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How Businesses Can Help to Achieve the UN Sustainable Development Goals

Sustainable Development Goals

Infants born today are inheriting a world that is rapidly becoming uninhabitable. New research shows that by the time a child born today is in their seventies, the world will be four degrees warmer, causing widespread crop failures, unprecedented spread of disease, extreme and deadly weather patterns, and worsening air pollution—which is already responsible for 7 million premature deaths annually. The same research finds that the biggest impact of these changes will be felt by the world’s poorest children.

Sustainable Development For Bleak Prospects

There is an upshot to this bleak news, however, which is that this future can still be avoided. In 2015, the international community put their heads together to create an unprecedented platform for change—not just to combat climate change and environmental degradation but the related scourges of poverty, conflict, and inequality. They landed on the Sustainable Development Goals (SDGs), 17 commitments to make the world a better place that were adopted by all United Nation’s member states. The goals range from zero hunger (Goal 2), to affordable and clean energy (Goal 7), to industry innovation and infrastructure (Goal 9), to climate action (Goal 13).

Private Sector Key for Sustainability

One key to this global compact, however, is less well known: the private sector will be instrumental to its success—and to averting international disaster. Said in another way, sustainable business may be the key to ensuring that the planet is habitable and just for decades to come.

“The cost of inaction is becoming ever clearer,” said Peter Bakker, President and CEO of the World Business Council for Sustainable Development at a recent sustainable business conference, explaining why businesses should be integrating the Sustainable Development Goals into their work.

The Business Case for the SDGs

Massive opportunities will be created because all the systems in the world will transform: new business models, new innovations, there’s plenty of value to be created.”

Peter Bakker, President and CEO of the World Business Council for Sustainable Development

In fact, the Better Business Better World report by the Business and Sustainable Development Commission found that achieving the global goals in just four economic systems could unlock $12 trillion in business savings and revenue by 2030— a number, the report finds, that could ultimately triple. Moreover, this work could create 380 million new jobs by the same year. Another report, this one by the McKinsey Global Institute, found that advancing women’s equality alone (Goal 5) could add $12 trillion to global growth.

It’s why a growing number of companies around the world are choosing to integrate the SDGs into their work. In fact, over 72% of businesses have mentioned the SDGs in their corporate publications based on a recent study by PwC. Yet only about a third of those companies mention the SDGs in relation to their business strategy.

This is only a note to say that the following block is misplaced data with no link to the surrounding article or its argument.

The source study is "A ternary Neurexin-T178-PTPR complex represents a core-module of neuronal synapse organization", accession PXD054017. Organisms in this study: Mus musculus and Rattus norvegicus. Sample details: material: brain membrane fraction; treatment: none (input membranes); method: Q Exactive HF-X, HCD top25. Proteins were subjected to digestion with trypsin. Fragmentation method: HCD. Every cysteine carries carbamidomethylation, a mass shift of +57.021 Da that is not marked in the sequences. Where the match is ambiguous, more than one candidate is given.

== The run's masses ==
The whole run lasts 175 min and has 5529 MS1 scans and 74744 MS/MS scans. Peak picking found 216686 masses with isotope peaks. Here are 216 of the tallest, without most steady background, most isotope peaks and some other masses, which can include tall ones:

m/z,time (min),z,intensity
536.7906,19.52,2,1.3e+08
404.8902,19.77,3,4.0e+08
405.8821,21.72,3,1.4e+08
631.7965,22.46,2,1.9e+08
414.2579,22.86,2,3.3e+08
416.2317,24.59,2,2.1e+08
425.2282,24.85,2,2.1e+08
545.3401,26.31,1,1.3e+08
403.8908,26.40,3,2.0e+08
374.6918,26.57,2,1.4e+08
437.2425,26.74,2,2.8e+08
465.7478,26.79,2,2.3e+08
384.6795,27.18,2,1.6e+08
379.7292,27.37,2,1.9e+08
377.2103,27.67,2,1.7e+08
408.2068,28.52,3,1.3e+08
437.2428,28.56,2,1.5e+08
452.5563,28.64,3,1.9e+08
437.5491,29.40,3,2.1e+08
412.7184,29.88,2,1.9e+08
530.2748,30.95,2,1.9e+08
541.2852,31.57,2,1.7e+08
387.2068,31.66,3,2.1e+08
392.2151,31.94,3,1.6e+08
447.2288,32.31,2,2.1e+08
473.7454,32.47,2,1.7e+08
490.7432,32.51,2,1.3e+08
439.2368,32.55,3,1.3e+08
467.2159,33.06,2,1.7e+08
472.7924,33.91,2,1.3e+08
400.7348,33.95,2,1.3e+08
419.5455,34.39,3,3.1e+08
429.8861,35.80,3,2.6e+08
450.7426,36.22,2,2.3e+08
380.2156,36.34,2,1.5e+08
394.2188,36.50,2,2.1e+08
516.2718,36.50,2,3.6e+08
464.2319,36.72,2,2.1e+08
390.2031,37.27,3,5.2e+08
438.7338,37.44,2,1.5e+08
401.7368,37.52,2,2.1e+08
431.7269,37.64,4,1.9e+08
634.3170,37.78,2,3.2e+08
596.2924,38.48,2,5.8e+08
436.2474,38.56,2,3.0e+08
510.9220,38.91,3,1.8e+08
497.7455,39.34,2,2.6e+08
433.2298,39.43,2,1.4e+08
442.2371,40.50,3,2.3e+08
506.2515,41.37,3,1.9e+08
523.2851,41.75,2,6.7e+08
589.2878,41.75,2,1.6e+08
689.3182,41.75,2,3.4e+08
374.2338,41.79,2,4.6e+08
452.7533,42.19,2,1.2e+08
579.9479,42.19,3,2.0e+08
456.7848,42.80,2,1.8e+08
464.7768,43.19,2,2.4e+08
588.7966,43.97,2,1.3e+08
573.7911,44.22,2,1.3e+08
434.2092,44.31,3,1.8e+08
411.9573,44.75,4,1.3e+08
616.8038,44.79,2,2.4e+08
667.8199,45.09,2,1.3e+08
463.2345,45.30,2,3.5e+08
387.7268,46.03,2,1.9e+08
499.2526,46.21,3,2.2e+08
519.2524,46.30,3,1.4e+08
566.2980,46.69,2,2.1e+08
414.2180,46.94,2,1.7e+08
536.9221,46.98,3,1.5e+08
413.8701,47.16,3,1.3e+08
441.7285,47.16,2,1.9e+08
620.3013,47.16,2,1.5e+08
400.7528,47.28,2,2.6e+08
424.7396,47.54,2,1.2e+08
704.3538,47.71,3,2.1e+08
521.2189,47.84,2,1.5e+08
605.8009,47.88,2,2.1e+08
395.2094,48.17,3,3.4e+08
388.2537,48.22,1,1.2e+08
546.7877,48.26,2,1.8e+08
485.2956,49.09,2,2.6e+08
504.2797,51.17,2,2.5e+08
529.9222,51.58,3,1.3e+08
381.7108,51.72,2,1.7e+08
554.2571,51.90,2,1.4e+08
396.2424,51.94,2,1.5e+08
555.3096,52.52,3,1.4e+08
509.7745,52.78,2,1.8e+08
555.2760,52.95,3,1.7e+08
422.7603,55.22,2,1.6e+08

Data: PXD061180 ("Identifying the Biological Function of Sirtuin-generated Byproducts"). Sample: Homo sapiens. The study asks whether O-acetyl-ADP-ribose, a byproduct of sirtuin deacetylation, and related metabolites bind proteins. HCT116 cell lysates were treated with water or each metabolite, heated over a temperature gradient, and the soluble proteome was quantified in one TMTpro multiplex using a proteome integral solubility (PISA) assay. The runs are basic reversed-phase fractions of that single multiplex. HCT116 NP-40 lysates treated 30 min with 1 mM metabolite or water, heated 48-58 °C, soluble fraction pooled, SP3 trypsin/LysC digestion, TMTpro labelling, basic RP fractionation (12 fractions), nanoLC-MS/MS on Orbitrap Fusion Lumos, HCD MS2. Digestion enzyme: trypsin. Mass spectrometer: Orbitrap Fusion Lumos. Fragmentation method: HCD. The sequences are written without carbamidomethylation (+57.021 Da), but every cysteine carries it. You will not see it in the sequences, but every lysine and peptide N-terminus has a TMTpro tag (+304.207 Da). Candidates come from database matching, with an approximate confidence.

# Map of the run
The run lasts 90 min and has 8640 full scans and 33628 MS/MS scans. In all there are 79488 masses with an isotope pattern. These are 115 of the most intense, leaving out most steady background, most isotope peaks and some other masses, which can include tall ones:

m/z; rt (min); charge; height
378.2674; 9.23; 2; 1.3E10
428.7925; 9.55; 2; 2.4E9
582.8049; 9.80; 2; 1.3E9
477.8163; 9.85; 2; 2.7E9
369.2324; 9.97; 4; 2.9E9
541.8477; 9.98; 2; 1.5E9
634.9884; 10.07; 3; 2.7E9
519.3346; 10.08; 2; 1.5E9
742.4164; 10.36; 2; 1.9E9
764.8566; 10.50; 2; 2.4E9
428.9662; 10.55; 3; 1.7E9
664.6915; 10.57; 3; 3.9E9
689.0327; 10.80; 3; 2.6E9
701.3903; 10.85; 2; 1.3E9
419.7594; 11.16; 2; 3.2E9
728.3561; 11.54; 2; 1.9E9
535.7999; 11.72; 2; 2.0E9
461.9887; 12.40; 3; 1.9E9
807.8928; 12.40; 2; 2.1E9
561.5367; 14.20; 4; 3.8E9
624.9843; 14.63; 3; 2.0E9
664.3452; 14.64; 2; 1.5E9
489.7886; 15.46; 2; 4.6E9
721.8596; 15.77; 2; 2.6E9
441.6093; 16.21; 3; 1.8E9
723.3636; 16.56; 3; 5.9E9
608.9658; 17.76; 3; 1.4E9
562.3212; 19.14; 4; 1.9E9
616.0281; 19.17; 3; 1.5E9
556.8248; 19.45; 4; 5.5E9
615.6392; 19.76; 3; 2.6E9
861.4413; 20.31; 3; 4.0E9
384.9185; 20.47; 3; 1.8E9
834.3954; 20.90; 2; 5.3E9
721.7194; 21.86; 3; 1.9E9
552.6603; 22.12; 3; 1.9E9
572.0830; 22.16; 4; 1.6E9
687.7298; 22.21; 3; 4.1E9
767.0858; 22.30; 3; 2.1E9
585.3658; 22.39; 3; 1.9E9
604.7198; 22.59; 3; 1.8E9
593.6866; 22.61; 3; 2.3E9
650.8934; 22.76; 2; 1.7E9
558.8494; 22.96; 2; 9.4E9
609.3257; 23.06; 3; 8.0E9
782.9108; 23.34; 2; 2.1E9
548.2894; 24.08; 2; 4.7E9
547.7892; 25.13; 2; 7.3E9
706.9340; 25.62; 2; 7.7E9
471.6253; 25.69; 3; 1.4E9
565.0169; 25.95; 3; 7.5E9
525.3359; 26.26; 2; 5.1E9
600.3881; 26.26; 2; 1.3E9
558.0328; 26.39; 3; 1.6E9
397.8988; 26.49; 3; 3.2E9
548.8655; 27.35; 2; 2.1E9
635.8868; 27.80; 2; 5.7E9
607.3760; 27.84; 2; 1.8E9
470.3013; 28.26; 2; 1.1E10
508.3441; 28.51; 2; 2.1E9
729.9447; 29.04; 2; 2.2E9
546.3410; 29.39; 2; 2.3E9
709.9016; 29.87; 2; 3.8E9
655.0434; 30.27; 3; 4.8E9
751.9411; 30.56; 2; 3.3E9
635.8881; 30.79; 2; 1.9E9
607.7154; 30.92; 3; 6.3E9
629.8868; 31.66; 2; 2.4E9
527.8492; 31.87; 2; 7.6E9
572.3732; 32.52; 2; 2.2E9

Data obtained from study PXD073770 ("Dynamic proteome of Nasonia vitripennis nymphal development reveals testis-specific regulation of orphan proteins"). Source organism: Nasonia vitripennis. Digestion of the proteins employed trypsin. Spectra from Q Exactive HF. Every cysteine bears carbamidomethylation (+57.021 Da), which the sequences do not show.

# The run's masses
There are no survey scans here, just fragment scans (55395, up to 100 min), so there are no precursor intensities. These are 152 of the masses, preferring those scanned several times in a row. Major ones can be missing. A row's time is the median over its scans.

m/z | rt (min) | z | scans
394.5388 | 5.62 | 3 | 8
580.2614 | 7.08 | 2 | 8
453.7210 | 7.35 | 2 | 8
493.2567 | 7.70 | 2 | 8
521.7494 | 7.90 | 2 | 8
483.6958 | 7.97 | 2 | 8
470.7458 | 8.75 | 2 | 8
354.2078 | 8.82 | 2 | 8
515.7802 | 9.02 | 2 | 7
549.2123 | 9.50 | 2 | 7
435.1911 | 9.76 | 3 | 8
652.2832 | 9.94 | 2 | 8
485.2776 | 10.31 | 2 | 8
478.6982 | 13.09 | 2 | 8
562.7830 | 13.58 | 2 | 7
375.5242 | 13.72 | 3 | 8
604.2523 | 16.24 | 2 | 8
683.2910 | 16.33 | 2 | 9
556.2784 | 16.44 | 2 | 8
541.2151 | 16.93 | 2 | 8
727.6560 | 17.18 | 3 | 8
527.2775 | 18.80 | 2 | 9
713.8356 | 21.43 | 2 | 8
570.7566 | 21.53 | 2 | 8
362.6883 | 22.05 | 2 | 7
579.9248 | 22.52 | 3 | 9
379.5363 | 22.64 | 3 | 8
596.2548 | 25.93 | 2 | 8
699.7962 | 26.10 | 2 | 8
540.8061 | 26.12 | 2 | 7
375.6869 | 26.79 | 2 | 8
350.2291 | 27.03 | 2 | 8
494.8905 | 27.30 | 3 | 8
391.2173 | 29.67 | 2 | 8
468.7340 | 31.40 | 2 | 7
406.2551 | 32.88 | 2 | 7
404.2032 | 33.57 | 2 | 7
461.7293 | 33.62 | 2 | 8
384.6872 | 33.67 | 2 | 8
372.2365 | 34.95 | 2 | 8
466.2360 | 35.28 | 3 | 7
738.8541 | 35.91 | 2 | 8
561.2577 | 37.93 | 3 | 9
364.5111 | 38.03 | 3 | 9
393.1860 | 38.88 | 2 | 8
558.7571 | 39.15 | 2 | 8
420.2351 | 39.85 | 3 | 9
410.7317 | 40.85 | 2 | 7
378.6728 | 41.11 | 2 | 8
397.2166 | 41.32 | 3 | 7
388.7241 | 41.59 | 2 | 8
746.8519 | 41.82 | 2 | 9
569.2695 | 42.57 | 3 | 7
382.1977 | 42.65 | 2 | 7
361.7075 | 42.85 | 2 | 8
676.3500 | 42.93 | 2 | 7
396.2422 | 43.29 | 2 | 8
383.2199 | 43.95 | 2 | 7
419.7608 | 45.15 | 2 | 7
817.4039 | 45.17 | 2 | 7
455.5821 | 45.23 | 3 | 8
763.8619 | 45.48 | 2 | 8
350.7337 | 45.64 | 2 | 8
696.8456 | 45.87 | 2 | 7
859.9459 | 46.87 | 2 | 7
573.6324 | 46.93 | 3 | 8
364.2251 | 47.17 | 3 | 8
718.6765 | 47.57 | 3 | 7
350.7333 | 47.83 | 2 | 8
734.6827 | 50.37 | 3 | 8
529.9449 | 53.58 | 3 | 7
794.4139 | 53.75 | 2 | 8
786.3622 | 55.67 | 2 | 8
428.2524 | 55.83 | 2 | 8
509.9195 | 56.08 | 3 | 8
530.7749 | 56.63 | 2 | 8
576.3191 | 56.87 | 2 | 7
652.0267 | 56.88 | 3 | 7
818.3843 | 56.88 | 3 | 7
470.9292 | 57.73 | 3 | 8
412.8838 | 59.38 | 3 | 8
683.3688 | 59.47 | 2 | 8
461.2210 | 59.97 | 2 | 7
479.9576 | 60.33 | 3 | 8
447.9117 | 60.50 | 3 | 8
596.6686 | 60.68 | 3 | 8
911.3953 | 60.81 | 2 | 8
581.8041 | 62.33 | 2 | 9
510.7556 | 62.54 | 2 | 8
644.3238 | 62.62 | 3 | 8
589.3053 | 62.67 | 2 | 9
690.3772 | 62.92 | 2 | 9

Building and Construction for Green Growth

The opportunities are particularly abundant in the building and construction sector, with the Better Business Better World report pointing out energy-efficient buildings, office sharing, and durable and modular buildings are some of the biggest market opportunities.

Over the last decades, the innovative island state of Singapore has been a poster example of how sustainable construction and infrastructure can dramatically improve urban landscapes to meet and exceed the SDGs.

When Singapore gained independence in 1965, the Southeast Asian nation was full of slums, congestion, and open sewers. In just several decades, smart construction and urban design strategies made this city-state the world’s greenest urban area. Since 2008, green buildings have been mandatory: Construction companies have been building nothing else.

Singapore’s nothing-but-green policy doesn’t only make the island a more pleasant place to be in; it unleashes unprecedented opportunities for economic growth and social development.

Commitment to sustainability is good for the bottom line of the companies too: There’s overwhelming evidence that sustainable practices are more profitable in the long run. Especially in a sector which has to have such a long-term vision like construction, the financial returns of sustainability are even more outstanding.

Corporate Decisions to Set to Shape the Future

Each of these examples paints a picture of cooperation: For businesses to truly succeed, they must invest in sustainable development and for the Sustainable Development Goals to succeed, business will be the lynchpin of success. They are also proof that investing in the future has an immediate return.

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